Set-aside funding within this account for the administrative fee is $1.525 billion, $225 million more than the annualized FY12 appropriations of $1.300 billion, but lower than HUD’s FY12 request by $100 million. HUD asserts that “the Department is extremely concerned that the deep administrative fee pro-ration in 2012, following the cut in 2011, has depleted many PHAs’ resources that are needed to cover basic PHA administrative responsibilities under the program.” Secretary Donovan reiterated this sentiment at the budget briefing. Despite these sentiments, HUD’s Congressional Justifications state that the FY13 request is 81 percent of administrative fee eligibility, down two percent from the 83 percent proration of administrative fee eligibility seen in FY12.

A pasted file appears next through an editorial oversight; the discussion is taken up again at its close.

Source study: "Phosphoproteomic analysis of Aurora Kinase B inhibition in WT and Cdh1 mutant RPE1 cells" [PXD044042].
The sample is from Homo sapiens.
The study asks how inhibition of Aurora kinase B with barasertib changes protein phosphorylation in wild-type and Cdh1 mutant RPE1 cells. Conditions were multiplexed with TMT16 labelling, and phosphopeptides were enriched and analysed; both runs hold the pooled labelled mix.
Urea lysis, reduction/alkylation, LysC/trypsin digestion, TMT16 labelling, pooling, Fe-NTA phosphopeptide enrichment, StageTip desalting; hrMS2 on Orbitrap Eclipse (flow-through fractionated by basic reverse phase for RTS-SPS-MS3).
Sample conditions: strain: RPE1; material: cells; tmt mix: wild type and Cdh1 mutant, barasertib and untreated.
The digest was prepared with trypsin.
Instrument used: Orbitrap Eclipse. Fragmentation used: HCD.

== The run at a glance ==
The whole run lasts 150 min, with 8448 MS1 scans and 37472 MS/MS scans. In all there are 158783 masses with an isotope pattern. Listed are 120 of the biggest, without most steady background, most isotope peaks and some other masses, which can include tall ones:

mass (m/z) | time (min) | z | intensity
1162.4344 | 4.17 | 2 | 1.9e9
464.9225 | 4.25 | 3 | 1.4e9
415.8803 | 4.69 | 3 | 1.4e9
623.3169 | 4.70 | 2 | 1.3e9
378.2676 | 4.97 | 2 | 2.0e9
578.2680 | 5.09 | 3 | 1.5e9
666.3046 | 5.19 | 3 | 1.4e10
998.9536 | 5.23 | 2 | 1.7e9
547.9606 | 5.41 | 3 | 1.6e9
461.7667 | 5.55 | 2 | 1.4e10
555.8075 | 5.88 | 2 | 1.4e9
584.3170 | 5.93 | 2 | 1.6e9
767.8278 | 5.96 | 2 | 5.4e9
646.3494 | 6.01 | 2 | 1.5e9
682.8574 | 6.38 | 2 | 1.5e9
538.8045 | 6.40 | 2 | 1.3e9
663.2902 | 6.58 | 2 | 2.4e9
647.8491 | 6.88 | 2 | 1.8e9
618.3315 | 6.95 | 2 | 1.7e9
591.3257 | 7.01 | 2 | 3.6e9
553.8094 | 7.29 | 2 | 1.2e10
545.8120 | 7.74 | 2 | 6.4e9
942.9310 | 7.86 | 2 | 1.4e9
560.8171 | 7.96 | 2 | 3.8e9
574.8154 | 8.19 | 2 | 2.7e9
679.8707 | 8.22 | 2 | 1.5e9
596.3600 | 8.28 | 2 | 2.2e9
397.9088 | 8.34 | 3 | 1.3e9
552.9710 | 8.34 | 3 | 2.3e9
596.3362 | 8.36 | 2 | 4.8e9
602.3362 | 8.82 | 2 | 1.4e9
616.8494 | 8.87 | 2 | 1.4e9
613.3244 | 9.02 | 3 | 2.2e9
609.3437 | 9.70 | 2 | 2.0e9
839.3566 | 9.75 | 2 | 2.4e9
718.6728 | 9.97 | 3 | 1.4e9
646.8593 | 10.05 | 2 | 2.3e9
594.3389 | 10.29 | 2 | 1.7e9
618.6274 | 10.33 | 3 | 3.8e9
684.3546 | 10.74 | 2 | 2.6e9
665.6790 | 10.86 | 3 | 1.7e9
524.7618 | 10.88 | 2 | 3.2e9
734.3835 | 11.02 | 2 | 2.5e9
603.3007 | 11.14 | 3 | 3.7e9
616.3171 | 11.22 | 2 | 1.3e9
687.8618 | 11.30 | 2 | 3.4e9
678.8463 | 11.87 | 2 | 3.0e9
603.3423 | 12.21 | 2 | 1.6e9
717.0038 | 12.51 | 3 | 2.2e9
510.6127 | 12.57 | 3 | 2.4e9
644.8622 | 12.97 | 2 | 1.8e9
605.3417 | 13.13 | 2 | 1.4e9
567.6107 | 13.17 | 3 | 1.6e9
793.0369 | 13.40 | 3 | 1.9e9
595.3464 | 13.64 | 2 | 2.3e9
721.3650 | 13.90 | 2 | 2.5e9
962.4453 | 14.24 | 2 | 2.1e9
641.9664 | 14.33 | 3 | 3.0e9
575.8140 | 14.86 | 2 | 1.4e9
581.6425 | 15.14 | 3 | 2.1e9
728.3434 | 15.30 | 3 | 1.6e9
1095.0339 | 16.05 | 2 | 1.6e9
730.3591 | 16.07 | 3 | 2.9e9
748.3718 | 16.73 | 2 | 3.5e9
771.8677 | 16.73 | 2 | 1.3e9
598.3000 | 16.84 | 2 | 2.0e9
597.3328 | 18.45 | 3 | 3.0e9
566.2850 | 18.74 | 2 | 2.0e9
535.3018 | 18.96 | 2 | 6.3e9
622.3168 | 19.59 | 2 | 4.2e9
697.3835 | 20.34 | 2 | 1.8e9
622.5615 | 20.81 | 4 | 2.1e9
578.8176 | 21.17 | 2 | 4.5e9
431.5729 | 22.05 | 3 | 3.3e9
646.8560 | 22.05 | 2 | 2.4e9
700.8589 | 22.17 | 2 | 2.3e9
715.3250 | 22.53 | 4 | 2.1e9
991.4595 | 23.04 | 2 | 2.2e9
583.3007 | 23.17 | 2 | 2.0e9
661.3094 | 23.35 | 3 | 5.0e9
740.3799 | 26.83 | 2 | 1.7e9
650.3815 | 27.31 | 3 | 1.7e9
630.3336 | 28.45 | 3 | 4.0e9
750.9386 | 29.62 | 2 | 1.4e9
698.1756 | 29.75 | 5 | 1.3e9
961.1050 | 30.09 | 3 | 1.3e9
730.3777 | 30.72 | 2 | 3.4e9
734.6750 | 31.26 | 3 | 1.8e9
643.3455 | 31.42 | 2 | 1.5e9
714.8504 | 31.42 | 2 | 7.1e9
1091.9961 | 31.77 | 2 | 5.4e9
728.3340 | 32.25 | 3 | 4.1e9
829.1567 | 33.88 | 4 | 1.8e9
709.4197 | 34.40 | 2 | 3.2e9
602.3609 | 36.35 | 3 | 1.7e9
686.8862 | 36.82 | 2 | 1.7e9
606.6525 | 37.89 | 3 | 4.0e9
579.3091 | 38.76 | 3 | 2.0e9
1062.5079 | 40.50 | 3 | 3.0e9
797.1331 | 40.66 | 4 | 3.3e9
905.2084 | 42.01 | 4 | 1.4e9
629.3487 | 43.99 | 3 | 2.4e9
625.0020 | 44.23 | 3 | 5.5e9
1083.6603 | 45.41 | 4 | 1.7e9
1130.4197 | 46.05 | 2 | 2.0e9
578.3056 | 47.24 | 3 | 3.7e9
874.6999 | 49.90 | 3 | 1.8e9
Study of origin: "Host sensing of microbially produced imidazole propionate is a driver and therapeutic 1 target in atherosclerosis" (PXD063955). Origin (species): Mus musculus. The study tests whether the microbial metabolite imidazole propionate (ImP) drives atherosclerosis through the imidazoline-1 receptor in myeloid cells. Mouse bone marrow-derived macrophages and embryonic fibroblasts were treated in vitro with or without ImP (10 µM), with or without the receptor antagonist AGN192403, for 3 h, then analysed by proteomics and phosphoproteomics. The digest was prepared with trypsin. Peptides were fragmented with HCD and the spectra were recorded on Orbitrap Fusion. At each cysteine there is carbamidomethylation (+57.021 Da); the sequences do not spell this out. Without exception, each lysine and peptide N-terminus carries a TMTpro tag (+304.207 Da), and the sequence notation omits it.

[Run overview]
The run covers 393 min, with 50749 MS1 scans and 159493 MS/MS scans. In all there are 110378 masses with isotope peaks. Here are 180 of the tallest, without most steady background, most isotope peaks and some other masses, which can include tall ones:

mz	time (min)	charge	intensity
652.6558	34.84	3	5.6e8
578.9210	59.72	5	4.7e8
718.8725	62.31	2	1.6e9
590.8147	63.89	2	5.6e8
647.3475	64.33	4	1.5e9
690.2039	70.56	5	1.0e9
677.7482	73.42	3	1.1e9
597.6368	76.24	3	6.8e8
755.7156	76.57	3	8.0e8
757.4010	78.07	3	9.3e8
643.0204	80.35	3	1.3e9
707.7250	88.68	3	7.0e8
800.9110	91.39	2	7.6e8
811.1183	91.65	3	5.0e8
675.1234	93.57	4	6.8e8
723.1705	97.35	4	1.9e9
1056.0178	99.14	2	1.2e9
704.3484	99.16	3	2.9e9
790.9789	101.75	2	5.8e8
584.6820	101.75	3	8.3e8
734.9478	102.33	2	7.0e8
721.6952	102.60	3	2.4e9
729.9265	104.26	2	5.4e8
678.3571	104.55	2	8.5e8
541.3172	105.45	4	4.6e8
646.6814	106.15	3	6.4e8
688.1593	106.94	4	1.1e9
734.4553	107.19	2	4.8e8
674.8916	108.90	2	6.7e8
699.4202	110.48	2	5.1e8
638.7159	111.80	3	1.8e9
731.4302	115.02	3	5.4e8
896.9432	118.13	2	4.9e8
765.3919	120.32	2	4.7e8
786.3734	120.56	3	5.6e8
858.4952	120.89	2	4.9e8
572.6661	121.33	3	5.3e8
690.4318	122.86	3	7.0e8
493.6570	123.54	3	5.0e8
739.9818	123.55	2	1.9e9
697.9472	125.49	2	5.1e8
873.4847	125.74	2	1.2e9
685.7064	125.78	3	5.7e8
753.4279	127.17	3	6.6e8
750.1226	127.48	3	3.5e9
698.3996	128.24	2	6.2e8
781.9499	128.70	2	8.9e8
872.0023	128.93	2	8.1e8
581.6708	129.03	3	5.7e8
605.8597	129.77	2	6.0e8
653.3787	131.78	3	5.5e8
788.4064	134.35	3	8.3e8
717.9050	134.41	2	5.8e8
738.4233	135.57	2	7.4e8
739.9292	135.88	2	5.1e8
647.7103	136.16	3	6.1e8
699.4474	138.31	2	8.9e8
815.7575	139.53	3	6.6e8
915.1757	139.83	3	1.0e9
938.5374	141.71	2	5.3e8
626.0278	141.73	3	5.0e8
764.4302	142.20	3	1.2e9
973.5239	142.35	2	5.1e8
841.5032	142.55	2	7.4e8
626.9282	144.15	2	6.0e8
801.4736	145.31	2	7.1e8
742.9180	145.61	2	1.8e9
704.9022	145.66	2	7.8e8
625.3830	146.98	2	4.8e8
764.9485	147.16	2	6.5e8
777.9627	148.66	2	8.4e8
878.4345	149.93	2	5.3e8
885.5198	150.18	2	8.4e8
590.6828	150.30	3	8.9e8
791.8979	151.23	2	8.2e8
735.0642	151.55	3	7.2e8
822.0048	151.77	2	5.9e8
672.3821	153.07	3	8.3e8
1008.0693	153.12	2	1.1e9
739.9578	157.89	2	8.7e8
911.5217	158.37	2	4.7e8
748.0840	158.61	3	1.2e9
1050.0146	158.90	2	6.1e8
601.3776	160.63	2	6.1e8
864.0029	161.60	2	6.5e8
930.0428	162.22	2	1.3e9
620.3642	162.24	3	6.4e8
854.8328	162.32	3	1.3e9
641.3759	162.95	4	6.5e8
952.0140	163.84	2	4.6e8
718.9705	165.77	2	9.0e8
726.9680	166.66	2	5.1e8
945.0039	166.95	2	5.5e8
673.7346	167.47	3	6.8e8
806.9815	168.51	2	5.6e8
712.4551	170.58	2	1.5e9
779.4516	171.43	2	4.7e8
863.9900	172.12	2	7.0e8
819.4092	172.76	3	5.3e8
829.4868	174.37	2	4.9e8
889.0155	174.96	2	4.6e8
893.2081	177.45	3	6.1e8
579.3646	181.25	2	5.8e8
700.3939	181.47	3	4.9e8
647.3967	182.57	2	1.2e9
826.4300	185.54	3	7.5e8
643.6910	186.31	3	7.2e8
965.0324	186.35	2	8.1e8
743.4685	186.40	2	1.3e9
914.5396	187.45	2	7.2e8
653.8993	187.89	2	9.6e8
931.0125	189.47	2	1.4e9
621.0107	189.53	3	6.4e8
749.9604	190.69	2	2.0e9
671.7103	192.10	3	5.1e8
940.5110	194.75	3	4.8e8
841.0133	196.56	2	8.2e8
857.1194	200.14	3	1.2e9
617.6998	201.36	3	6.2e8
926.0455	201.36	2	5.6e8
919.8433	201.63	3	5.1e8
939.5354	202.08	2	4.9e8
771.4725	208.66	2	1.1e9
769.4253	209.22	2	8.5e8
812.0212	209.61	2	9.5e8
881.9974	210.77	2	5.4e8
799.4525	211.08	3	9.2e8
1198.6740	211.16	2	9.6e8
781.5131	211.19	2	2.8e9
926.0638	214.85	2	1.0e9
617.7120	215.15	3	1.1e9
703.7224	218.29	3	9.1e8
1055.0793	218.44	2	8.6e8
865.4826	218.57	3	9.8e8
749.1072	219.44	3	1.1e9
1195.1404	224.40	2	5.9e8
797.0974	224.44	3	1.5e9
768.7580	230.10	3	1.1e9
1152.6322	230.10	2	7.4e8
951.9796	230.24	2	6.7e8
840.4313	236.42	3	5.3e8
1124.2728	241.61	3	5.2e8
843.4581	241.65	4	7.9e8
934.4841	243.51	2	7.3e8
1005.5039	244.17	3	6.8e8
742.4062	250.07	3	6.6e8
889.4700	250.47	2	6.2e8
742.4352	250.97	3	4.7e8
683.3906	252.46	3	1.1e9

Other set-aside funding within this account include $75 million for tenant protection vouchers and $75 million in new vouchers for homeless veterans through the HUD-VASH program.
Contract Administrators for Project-Based Section 8
The Administration requests up to $260 million as a set-aside within the project-based rental assistance (PBRA) program for contract administrators, a decrease of $29 million from the annualized FY12 appropriations of $289 million. This activity funds the local level administration of the PBRA program through HUD contracts with performance-based contract administrators (typically PHAs and state housing finance agencies).